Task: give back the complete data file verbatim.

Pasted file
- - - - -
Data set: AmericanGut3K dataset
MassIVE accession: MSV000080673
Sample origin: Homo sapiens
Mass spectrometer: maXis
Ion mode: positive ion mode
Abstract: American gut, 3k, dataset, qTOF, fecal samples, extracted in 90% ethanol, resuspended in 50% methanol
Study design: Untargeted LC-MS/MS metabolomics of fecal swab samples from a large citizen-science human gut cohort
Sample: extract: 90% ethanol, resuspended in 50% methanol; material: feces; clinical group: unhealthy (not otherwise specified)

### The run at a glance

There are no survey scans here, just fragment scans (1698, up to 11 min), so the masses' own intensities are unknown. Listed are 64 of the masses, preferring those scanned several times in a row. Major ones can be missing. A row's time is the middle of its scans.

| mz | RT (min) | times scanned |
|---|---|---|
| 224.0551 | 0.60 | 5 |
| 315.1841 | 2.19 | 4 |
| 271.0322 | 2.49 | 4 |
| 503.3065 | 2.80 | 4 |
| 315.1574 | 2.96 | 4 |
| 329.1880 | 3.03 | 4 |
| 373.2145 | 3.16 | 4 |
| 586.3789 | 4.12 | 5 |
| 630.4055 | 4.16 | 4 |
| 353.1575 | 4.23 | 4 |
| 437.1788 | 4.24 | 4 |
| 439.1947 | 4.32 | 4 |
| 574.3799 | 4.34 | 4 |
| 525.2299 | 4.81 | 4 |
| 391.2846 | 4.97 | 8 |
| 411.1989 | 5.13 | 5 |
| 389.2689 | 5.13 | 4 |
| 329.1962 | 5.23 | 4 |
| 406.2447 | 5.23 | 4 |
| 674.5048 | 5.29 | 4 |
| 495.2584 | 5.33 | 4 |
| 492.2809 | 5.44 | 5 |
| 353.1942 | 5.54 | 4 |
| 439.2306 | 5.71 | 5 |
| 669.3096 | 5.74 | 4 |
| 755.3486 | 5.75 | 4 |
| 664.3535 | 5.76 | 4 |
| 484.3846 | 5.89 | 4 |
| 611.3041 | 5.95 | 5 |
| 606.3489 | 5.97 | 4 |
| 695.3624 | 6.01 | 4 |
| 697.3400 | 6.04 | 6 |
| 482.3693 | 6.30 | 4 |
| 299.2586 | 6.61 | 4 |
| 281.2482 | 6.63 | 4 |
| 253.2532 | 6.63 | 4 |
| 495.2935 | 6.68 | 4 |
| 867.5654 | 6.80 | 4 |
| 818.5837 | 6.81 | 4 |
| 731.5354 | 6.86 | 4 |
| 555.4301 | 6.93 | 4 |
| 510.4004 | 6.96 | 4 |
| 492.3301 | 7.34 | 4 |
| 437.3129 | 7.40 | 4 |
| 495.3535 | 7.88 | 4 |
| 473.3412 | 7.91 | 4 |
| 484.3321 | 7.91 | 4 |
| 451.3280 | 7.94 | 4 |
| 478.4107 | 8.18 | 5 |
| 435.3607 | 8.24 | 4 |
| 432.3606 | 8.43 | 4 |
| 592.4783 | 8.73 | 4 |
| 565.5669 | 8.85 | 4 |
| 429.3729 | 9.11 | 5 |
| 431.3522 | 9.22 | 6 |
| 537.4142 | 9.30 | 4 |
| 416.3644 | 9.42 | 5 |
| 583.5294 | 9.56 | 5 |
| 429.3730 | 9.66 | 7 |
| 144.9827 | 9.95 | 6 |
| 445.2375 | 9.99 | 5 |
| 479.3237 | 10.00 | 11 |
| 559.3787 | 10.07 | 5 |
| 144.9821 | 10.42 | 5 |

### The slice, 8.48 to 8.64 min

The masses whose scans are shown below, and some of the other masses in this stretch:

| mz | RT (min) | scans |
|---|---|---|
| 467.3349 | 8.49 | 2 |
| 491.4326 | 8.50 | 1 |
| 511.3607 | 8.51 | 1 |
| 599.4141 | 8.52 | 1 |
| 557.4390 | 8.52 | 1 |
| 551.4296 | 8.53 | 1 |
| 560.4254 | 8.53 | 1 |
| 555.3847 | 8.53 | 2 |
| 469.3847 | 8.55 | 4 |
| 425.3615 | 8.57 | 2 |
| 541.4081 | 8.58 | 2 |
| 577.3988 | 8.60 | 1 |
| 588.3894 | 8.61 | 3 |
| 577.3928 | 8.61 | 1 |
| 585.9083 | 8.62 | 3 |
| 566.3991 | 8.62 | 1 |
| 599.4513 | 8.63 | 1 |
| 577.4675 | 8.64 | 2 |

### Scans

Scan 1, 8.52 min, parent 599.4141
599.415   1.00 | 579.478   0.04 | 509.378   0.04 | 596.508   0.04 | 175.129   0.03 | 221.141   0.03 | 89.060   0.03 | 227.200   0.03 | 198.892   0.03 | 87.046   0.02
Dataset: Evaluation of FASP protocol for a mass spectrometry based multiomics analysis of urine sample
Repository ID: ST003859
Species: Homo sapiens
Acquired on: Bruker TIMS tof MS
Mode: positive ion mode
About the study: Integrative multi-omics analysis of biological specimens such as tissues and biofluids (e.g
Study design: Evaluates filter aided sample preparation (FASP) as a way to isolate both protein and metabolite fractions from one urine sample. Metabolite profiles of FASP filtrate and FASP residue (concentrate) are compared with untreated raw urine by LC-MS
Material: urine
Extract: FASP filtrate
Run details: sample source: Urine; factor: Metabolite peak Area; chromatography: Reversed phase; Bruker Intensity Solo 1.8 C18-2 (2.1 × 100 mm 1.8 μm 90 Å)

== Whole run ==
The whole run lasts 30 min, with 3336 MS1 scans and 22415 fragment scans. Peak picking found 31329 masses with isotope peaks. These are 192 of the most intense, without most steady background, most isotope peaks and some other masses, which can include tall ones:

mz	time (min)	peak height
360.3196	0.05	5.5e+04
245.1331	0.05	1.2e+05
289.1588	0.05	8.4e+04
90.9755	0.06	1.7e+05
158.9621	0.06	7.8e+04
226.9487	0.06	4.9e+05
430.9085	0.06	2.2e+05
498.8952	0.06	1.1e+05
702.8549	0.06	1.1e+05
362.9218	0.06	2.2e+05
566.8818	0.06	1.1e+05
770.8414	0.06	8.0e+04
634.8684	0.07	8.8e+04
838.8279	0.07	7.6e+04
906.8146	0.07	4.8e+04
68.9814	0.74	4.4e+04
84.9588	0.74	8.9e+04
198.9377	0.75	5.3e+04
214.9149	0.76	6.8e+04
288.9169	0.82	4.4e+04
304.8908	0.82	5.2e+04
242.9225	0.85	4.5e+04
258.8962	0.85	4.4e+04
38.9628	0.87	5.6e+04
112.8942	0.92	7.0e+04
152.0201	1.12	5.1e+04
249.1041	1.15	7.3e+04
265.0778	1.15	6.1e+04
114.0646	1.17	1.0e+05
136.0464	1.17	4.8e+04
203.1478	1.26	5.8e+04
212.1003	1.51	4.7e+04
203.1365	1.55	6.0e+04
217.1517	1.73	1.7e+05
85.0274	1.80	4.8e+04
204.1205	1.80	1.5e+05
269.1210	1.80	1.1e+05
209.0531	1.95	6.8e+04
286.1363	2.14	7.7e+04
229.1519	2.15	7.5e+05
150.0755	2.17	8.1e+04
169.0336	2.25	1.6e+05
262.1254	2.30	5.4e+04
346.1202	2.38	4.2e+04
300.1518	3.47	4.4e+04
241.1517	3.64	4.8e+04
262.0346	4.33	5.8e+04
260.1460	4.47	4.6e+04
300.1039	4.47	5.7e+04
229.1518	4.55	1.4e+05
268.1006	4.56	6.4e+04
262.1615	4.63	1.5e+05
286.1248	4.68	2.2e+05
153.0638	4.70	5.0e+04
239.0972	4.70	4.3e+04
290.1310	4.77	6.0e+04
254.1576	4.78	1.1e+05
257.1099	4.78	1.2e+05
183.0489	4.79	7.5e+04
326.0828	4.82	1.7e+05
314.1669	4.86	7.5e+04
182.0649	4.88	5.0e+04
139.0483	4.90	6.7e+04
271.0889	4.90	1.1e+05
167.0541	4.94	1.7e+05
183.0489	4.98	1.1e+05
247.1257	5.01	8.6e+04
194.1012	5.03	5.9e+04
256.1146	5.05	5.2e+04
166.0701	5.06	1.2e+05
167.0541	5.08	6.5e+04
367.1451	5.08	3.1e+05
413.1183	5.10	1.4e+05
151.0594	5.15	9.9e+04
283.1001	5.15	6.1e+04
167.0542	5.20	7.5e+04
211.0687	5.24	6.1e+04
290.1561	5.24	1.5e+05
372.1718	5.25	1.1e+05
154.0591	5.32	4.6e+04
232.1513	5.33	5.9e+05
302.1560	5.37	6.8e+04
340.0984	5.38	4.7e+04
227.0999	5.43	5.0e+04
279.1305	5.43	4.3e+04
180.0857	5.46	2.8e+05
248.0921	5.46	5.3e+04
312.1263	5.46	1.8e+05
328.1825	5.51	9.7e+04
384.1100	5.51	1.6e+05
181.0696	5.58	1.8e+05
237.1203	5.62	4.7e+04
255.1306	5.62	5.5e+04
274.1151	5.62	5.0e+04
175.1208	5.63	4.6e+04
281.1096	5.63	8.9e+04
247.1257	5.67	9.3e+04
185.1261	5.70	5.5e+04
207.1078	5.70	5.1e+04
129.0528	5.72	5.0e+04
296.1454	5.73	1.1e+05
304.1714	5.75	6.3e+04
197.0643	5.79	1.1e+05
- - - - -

Data set: AmericanGut3K dataset
MassIVE accession: MSV000080673
Sample origin: Homo sapiens
Mass spectrometer: maXis
Ion mode: positive ion mode
Abstract: American gut, 3k, dataset, qTOF, fecal samples, extracted in 90% ethanol, resuspended in 50% methanol
Study design: Untargeted LC-MS/MS metabolomics of fecal swab samples from a large citizen-science human gut cohort
Sample: extract: 90% ethanol, resuspended in 50% methanol; material: feces; clinical group: unhealthy (not otherwise specified)

### The run at a glance

There are no survey scans here, just fragment scans (1698, up to 11 min), so the masses' own intensities are unknown. Listed are 64 of the masses, preferring those scanned several times in a row. Major ones can be missing. A row's time is the middle of its scans.

| mz | RT (min) | times scanned |
|---|---|---|
| 224.0551 | 0.60 | 5 |
| 315.1841 | 2.19 | 4 |
| 271.0322 | 2.49 | 4 |
| 503.3065 | 2.80 | 4 |
| 315.1574 | 2.96 | 4 |
| 329.1880 | 3.03 | 4 |
| 373.2145 | 3.16 | 4 |
| 586.3789 | 4.12 | 5 |
| 630.4055 | 4.16 | 4 |
| 353.1575 | 4.23 | 4 |
| 437.1788 | 4.24 | 4 |
| 439.1947 | 4.32 | 4 |
| 574.3799 | 4.34 | 4 |
| 525.2299 | 4.81 | 4 |
| 391.2846 | 4.97 | 8 |
| 411.1989 | 5.13 | 5 |
| 389.2689 | 5.13 | 4 |
| 329.1962 | 5.23 | 4 |
| 406.2447 | 5.23 | 4 |
| 674.5048 | 5.29 | 4 |
| 495.2584 | 5.33 | 4 |
| 492.2809 | 5.44 | 5 |
| 353.1942 | 5.54 | 4 |
| 439.2306 | 5.71 | 5 |
| 669.3096 | 5.74 | 4 |
| 755.3486 | 5.75 | 4 |
| 664.3535 | 5.76 | 4 |
| 484.3846 | 5.89 | 4 |
| 611.3041 | 5.95 | 5 |
| 606.3489 | 5.97 | 4 |
| 695.3624 | 6.01 | 4 |
| 697.3400 | 6.04 | 6 |
| 482.3693 | 6.30 | 4 |
| 299.2586 | 6.61 | 4 |
| 281.2482 | 6.63 | 4 |
| 253.2532 | 6.63 | 4 |
| 495.2935 | 6.68 | 4 |
| 867.5654 | 6.80 | 4 |
| 818.5837 | 6.81 | 4 |
| 731.5354 | 6.86 | 4 |
| 555.4301 | 6.93 | 4 |
| 510.4004 | 6.96 | 4 |
| 492.3301 | 7.34 | 4 |
| 437.3129 | 7.40 | 4 |
| 495.3535 | 7.88 | 4 |
| 473.3412 | 7.91 | 4 |
| 484.3321 | 7.91 | 4 |
| 451.3280 | 7.94 | 4 |
| 478.4107 | 8.18 | 5 |
| 435.3607 | 8.24 | 4 |
| 432.3606 | 8.43 | 4 |
| 592.4783 | 8.73 | 4 |
| 565.5669 | 8.85 | 4 |
| 429.3729 | 9.11 | 5 |
| 431.3522 | 9.22 | 6 |
| 537.4142 | 9.30 | 4 |
| 416.3644 | 9.42 | 5 |
| 583.5294 | 9.56 | 5 |
| 429.3730 | 9.66 | 7 |
| 144.9827 | 9.95 | 6 |
| 445.2375 | 9.99 | 5 |
| 479.3237 | 10.00 | 11 |
| 559.3787 | 10.07 | 5 |
| 144.9821 | 10.42 | 5 |

### The slice, 8.48 to 8.64 min

The masses whose scans are shown below, and some of the other masses in this stretch:

| mz | RT (min) | scans |
|---|---|---|
| 467.3349 | 8.49 | 2 |
| 491.4326 | 8.50 | 1 |
| 511.3607 | 8.51 | 1 |
| 599.4141 | 8.52 | 1 |
| 557.4390 | 8.52 | 1 |
| 551.4296 | 8.53 | 1 |
| 560.4254 | 8.53 | 1 |
| 555.3847 | 8.53 | 2 |
| 469.3847 | 8.55 | 4 |
| 425.3615 | 8.57 | 2 |
| 541.4081 | 8.58 | 2 |
| 577.3988 | 8.60 | 1 |
| 588.3894 | 8.61 | 3 |
| 577.3928 | 8.61 | 1 |
| 585.9083 | 8.62 | 3 |
| 566.3991 | 8.62 | 1 |
| 599.4513 | 8.63 | 1 |
| 577.4675 | 8.64 | 2 |

### Scans

Scan 1, 8.52 min, parent 599.4141
599.415   1.00 | 579.478   0.04 | 509.378   0.04 | 596.508   0.04 | 175.129   0.03 | 221.141   0.03 | 89.060   0.03 | 227.200   0.03 | 198.892   0.03 | 87.046   0.02
Dataset: Evaluation of FASP protocol for a mass spectrometry based multiomics analysis of urine sample
Repository ID: ST003859
Species: Homo sapiens
Acquired on: Bruker TIMS tof MS
Mode: positive ion mode
About the study: Integrative multi-omics analysis of biological specimens such as tissues and biofluids (e.g
Study design: Evaluates filter aided sample preparation (FASP) as a way to isolate both protein and metabolite fractions from one urine sample. Metabolite profiles of FASP filtrate and FASP residue (concentrate) are compared with untreated raw urine by LC-MS
Material: urine
Extract: FASP filtrate
Run details: sample source: Urine; factor: Metabolite peak Area; chromatography: Reversed phase; Bruker Intensity Solo 1.8 C18-2 (2.1 × 100 mm 1.8 μm 90 Å)

== Whole run ==
The whole run lasts 30 min, with 3336 MS1 scans and 22415 fragment scans. Peak picking found 31329 masses with isotope peaks. These are 192 of the most intense, without most steady background, most isotope peaks and some other masses, which can include tall ones:

mz	time (min)	peak height
360.3196	0.05	5.5e+04
245.1331	0.05	1.2e+05
289.1588	0.05	8.4e+04
90.9755	0.06	1.7e+05
158.9621	0.06	7.8e+04
226.9487	0.06	4.9e+05
430.9085	0.06	2.2e+05
498.8952	0.06	1.1e+05
702.8549	0.06	1.1e+05
362.9218	0.06	2.2e+05
566.8818	0.06	1.1e+05
770.8414	0.06	8.0e+04
634.8684	0.07	8.8e+04
838.8279	0.07	7.6e+04
906.8146	0.07	4.8e+04
68.9814	0.74	4.4e+04
84.9588	0.74	8.9e+04
198.9377	0.75	5.3e+04
214.9149	0.76	6.8e+04
288.9169	0.82	4.4e+04
304.8908	0.82	5.2e+04
242.9225	0.85	4.5e+04
258.8962	0.85	4.4e+04
38.9628	0.87	5.6e+04
112.8942	0.92	7.0e+04
152.0201	1.12	5.1e+04
249.1041	1.15	7.3e+04
265.0778	1.15	6.1e+04
114.0646	1.17	1.0e+05
136.0464	1.17	4.8e+04
203.1478	1.26	5.8e+04
212.1003	1.51	4.7e+04
203.1365	1.55	6.0e+04
217.1517	1.73	1.7e+05
85.0274	1.80	4.8e+04
204.1205	1.80	1.5e+05
269.1210	1.80	1.1e+05
209.0531	1.95	6.8e+04
286.1363	2.14	7.7e+04
229.1519	2.15	7.5e+05
150.0755	2.17	8.1e+04
169.0336	2.25	1.6e+05
262.1254	2.30	5.4e+04
346.1202	2.38	4.2e+04
300.1518	3.47	4.4e+04
241.1517	3.64	4.8e+04
262.0346	4.33	5.8e+04
260.1460	4.47	4.6e+04
300.1039	4.47	5.7e+04
229.1518	4.55	1.4e+05
268.1006	4.56	6.4e+04
262.1615	4.63	1.5e+05
286.1248	4.68	2.2e+05
153.0638	4.70	5.0e+04
239.0972	4.70	4.3e+04
290.1310	4.77	6.0e+04
254.1576	4.78	1.1e+05
257.1099	4.78	1.2e+05
183.0489	4.79	7.5e+04
326.0828	4.82	1.7e+05
314.1669	4.86	7.5e+04
182.0649	4.88	5.0e+04
139.0483	4.90	6.7e+04
271.0889	4.90	1.1e+05
167.0541	4.94	1.7e+05
183.0489	4.98	1.1e+05
247.1257	5.01	8.6e+04
194.1012	5.03	5.9e+04
256.1146	5.05	5.2e+04
166.0701	5.06	1.2e+05
167.0541	5.08	6.5e+04
367.1451	5.08	3.1e+05
413.1183	5.10	1.4e+05
151.0594	5.15	9.9e+04
283.1001	5.15	6.1e+04
167.0542	5.20	7.5e+04
211.0687	5.24	6.1e+04
290.1561	5.24	1.5e+05
372.1718	5.25	1.1e+05
154.0591	5.32	4.6e+04
232.1513	5.33	5.9e+05
302.1560	5.37	6.8e+04
340.0984	5.38	4.7e+04
227.0999	5.43	5.0e+04
279.1305	5.43	4.3e+04
180.0857	5.46	2.8e+05
248.0921	5.46	5.3e+04
312.1263	5.46	1.8e+05
328.1825	5.51	9.7e+04
384.1100	5.51	1.6e+05
181.0696	5.58	1.8e+05
237.1203	5.62	4.7e+04
255.1306	5.62	5.5e+04
274.1151	5.62	5.0e+04
175.1208	5.63	4.6e+04
281.1096	5.63	8.9e+04
247.1257	5.67	9.3e+04
185.1261	5.70	5.5e+04
207.1078	5.70	5.1e+04
129.0528	5.72	5.0e+04
296.1454	5.73	1.1e+05
304.1714	5.75	6.3e+04
197.0643	5.79	1.1e+05